3 Questions Answered

UPDATED WITH AN EMMA DRYDEN RESPONSE!

Thanks for the great questions, Zach! And for allowing my readers to benefit from the answers. Hope these clear some things up for you!
Hi Katie,
Thank you for answering my previous questions, the dummy tutorial, and that amazingly helpful interview with Emma Dryden! Soooo I have some more questions for you.
1) So I read your books, “I Hate to Go to Bed!” and “Who Hops?” and saw that you used pen and ink with pre-separated colors in one and acrylic paints in the other. Did you transfer your images onto the watercolor paper with something or simply re-draw the images on the paper? If you transferred them, how did you do it? Carbon paper is messy (and by mentioning carbon paper, you probably think I use an abacus to calculate numbers, don’t worry! I use a calculator :P) so I could use your advice in this area…Or being tech savvy, are you now just doing it all on your computer?
Sometimes I take my sketches and rub a pencil on the other side of the tracing paper and then go over it so it transfers. It is much the same as carbon paper, actually! Sometimes I'll sketch out a character and scan it in and then work on it digitally. It depends on the book and how I want it to look. For example, Kindergarten Rocks! I wanted it to be all crayoned, but since I wanted it consistent, I created a crayon paintbrush in Photoshop, but the crayoning used to create that brush was done with an actual crayon on paper.

 
2) There are certain art contests/shows that I enter and have been accepted in the past. Now that I am working on illustrations for a book, is it okay if I enter a finished piece of artwork from a pre-published book? I would keep all the rights to my art work and I realize it would build my art resume being in more art shows/journals for my illustrations, BUT would a possible publisher hit the Facebook “dislike” button knowing a picture for the book had been “published” in an art journal?
There is no way to know definitively what each and every publisher would do but I'd guess it wouldn't hurt your chances of being published, and frankly, I can't imagine a publisher not publishing a book because a piece from the book was shown somewhere. Besides, by the time they've edited and worked with the story, the art will change anyway.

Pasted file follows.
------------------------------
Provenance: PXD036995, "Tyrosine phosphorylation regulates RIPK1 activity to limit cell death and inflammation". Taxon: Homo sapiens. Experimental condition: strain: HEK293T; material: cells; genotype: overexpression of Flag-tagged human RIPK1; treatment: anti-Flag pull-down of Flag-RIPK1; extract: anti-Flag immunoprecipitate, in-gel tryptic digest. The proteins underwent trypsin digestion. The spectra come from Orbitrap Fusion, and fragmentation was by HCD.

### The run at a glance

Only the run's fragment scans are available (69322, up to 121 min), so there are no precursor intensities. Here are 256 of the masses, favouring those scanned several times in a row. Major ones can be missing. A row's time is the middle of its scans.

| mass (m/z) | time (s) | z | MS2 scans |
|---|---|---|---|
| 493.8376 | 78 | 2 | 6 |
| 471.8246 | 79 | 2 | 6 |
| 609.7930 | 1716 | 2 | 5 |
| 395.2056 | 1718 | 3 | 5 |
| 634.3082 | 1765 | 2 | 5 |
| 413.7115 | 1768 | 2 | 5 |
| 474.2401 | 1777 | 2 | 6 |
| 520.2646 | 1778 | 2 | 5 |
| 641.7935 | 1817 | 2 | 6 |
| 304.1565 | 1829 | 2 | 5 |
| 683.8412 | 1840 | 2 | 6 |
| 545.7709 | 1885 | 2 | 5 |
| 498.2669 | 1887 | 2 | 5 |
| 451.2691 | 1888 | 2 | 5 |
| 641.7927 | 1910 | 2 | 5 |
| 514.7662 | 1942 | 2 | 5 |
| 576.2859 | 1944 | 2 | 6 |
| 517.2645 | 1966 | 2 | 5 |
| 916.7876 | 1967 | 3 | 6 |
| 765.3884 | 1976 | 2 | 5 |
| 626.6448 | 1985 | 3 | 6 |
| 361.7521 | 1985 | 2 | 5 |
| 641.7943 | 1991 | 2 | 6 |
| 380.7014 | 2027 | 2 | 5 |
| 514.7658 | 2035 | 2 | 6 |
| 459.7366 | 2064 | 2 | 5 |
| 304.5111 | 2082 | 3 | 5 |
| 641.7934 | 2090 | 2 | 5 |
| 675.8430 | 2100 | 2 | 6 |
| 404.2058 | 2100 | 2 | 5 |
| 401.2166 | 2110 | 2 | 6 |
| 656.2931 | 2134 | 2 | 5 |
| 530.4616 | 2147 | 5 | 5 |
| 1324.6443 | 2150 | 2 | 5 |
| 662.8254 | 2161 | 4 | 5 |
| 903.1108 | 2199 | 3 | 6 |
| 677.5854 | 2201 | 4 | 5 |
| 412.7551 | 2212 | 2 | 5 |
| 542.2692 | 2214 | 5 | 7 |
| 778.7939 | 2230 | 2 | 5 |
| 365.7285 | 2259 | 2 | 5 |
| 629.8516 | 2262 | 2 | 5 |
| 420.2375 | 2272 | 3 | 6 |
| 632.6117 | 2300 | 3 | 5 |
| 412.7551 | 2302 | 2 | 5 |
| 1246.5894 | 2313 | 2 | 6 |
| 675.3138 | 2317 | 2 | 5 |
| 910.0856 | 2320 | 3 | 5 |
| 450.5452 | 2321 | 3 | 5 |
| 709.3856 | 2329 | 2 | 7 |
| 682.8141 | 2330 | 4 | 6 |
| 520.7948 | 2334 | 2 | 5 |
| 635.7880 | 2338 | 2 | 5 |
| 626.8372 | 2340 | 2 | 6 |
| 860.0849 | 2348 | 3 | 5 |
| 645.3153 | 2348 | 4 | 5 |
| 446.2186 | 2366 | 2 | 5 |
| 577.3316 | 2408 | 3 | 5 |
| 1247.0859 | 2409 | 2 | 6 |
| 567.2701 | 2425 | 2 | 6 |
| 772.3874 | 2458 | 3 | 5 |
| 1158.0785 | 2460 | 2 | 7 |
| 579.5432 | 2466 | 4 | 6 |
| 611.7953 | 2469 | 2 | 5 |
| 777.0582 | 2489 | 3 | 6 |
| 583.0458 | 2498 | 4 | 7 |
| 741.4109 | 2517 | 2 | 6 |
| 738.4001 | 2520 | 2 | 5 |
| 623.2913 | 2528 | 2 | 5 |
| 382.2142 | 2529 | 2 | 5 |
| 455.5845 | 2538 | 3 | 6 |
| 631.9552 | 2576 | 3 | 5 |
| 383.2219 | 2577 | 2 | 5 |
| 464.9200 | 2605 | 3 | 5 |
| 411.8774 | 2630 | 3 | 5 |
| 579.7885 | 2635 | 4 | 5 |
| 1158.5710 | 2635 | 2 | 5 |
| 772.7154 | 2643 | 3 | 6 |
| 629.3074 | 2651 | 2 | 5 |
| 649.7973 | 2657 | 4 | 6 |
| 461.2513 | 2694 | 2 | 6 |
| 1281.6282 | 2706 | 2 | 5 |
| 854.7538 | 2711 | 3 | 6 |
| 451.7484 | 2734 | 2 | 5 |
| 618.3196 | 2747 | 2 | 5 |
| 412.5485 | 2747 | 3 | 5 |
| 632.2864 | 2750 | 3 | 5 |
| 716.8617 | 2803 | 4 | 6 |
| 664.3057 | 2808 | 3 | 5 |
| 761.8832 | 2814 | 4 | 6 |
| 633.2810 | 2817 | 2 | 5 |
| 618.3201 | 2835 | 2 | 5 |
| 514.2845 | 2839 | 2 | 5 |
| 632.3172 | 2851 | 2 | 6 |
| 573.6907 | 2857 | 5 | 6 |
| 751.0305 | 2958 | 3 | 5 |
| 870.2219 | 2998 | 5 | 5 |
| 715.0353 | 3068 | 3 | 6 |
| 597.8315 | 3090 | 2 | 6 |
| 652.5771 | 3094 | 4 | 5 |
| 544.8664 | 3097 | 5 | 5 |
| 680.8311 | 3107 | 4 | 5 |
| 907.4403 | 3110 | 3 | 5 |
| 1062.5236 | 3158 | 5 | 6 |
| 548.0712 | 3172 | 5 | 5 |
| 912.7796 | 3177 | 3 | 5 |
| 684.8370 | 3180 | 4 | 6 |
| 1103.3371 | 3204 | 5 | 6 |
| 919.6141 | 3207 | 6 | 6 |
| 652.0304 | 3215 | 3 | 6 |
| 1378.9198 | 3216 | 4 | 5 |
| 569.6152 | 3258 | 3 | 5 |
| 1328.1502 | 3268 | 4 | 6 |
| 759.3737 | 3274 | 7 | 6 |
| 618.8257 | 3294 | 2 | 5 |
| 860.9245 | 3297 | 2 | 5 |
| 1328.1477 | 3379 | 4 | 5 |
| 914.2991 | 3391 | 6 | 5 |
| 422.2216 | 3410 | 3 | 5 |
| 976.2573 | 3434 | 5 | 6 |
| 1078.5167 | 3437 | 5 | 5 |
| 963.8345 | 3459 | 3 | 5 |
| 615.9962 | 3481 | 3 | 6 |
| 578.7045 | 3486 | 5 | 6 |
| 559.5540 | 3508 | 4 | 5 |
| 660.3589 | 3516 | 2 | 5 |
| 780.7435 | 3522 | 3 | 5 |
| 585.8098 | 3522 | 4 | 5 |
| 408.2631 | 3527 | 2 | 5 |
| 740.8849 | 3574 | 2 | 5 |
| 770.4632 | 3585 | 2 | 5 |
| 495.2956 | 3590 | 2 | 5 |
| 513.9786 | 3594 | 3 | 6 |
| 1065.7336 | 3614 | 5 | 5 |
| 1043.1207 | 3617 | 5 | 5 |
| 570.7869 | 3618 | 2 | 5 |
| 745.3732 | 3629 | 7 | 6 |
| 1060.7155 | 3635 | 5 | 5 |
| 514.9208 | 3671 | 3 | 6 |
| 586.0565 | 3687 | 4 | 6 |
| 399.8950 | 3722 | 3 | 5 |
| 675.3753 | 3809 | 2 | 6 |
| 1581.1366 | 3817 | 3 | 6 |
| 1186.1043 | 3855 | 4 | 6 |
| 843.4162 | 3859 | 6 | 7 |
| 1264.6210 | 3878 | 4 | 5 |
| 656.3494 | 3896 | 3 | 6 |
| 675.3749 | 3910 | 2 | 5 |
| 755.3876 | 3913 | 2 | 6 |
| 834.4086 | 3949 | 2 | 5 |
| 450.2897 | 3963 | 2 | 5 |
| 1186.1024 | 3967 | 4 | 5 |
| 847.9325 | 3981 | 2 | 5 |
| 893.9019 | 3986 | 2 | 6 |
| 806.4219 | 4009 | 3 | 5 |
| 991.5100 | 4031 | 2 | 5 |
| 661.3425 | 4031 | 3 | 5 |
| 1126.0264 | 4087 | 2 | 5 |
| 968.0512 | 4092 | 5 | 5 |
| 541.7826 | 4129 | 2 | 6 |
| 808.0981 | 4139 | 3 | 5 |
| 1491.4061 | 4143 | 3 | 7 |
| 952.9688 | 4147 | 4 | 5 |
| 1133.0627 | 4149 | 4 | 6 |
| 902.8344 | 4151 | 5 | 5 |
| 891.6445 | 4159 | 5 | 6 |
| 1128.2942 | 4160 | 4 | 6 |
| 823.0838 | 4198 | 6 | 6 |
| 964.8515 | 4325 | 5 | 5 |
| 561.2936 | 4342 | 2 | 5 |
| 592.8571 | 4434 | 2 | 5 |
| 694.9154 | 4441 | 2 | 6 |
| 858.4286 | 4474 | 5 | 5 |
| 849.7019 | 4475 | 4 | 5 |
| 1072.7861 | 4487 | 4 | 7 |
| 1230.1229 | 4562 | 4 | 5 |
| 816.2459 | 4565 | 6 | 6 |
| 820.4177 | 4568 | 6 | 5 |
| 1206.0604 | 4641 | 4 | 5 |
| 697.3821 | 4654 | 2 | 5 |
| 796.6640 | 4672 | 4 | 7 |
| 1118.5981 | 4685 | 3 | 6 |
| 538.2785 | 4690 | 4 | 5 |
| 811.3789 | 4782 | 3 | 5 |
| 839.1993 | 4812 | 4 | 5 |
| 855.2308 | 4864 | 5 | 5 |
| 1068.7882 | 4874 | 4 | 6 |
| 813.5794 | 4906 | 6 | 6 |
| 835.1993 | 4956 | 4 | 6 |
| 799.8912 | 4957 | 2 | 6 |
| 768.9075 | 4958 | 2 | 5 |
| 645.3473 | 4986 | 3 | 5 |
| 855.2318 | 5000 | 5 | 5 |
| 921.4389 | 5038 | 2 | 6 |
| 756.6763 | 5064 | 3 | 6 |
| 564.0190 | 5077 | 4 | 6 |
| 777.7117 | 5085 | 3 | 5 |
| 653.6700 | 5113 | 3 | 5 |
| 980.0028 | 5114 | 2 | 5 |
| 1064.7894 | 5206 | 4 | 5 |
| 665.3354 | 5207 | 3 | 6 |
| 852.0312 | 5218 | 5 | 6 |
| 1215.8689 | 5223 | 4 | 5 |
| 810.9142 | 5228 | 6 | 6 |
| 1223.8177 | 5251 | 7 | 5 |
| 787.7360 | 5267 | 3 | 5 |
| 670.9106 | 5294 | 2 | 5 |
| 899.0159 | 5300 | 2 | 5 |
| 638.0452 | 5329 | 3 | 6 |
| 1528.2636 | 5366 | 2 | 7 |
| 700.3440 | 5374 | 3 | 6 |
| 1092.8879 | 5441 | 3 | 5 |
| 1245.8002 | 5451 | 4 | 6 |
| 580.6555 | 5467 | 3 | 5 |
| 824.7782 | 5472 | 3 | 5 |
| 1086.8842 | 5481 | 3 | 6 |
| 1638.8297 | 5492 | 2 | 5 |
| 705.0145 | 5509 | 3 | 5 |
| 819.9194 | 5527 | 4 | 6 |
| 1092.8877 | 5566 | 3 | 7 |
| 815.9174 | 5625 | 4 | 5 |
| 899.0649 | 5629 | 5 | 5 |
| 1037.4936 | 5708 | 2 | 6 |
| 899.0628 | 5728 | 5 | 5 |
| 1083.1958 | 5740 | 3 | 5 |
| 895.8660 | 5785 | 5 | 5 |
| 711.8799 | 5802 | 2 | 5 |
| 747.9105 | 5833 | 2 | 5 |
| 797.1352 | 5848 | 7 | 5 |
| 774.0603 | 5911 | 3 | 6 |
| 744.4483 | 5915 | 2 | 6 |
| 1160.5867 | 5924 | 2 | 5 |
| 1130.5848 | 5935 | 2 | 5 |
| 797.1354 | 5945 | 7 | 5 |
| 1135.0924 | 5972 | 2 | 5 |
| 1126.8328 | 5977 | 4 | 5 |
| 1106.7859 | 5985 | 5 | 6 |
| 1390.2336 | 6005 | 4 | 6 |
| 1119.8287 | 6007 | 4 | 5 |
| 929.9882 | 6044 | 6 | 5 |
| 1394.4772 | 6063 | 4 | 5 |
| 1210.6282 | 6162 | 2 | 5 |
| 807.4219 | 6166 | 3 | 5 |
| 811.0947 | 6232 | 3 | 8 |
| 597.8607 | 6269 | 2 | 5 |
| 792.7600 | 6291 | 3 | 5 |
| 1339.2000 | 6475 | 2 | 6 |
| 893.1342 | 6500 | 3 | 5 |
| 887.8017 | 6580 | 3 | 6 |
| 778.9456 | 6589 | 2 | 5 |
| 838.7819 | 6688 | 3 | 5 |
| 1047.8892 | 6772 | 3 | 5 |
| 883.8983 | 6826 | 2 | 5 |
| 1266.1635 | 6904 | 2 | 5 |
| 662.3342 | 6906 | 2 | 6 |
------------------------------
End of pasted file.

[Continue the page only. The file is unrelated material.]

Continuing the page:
I wanted to get confirmation on my thoughts so I asked writer and freelance editor (and former Harcourt editor) Deborah Halverson, who told me, “I don't believe this would be an issue for an editor who might be considering that illustrator. Editors know that this is a way for illustrators to network and build a reputation, and they understand that the illustrator is going to pick his/her best pieces (which may be artwork from a pre-published book). The publication of that piece or two of art wouldn't compromise the sales or copyright of the pre-published book in question. I see no danger in this.”
Thanks, Deborah!
And from Emma D Dryden children’s editorial & publishing consultant, drydenbks LLC, “I think generally it's OK for someone to publish a piece of art from a pre-published book in a show.  What I might expect to happen down the road is that when and if the book gets picked up by a publisher, the author/illustrator needs to come clean and explain to the publisher that a piece of art from the book was published in a show and say they be willing to rework and tweak that piece of art for the final book if the publisher so chooses, so as to make that piece of art a bit different from what it was when it was in the show. Overall, it's important for this author/illustrator to recognize that it's highly likely a publisher will be asking for edits to the text as well as revisions to the artwork anyway, as a natural part of the publishing process, so whatever that author/illustrator puts up in a show is likely not to necessarily be what ends up in the published book.  Make sense?”
Yes! And thanks, Emma!

 
3) You have talked about making “I Hate to go to Bed!” into an e-book and how your book’s pages dimensions need to be changed in order to fit it into a book program. In your opinion, do you think pre-published authors should be looking to fit those dimensions so we could have a book that would sell both as an e-book and “regular” book or would you say “just do your thang” and e-books will get better with more flexibility with dimensions in the future?
If it were me, and I were trying to get published by a traditional publishing house, I would try to create the best story possible and worry about the rest later. The story is most important so if you're focusing on trying to crowbar a horizontal format into a vertical iPad format, consider whether that is best for the story. If you are thinking about self-publishing, then you still should serve the story first. It's easy to get caught up in the bells and whistles of e-publishing, but picture books aren't going anywhere, and we still need good ones out there! And don't forget, I Hate To Go To Bed was traditionally published first, and I had a smart editor's guidance on it so I know it's good. If the story didn't stand by changing the format for epub, I wouldn't do it.
 
I hope these answers help!
 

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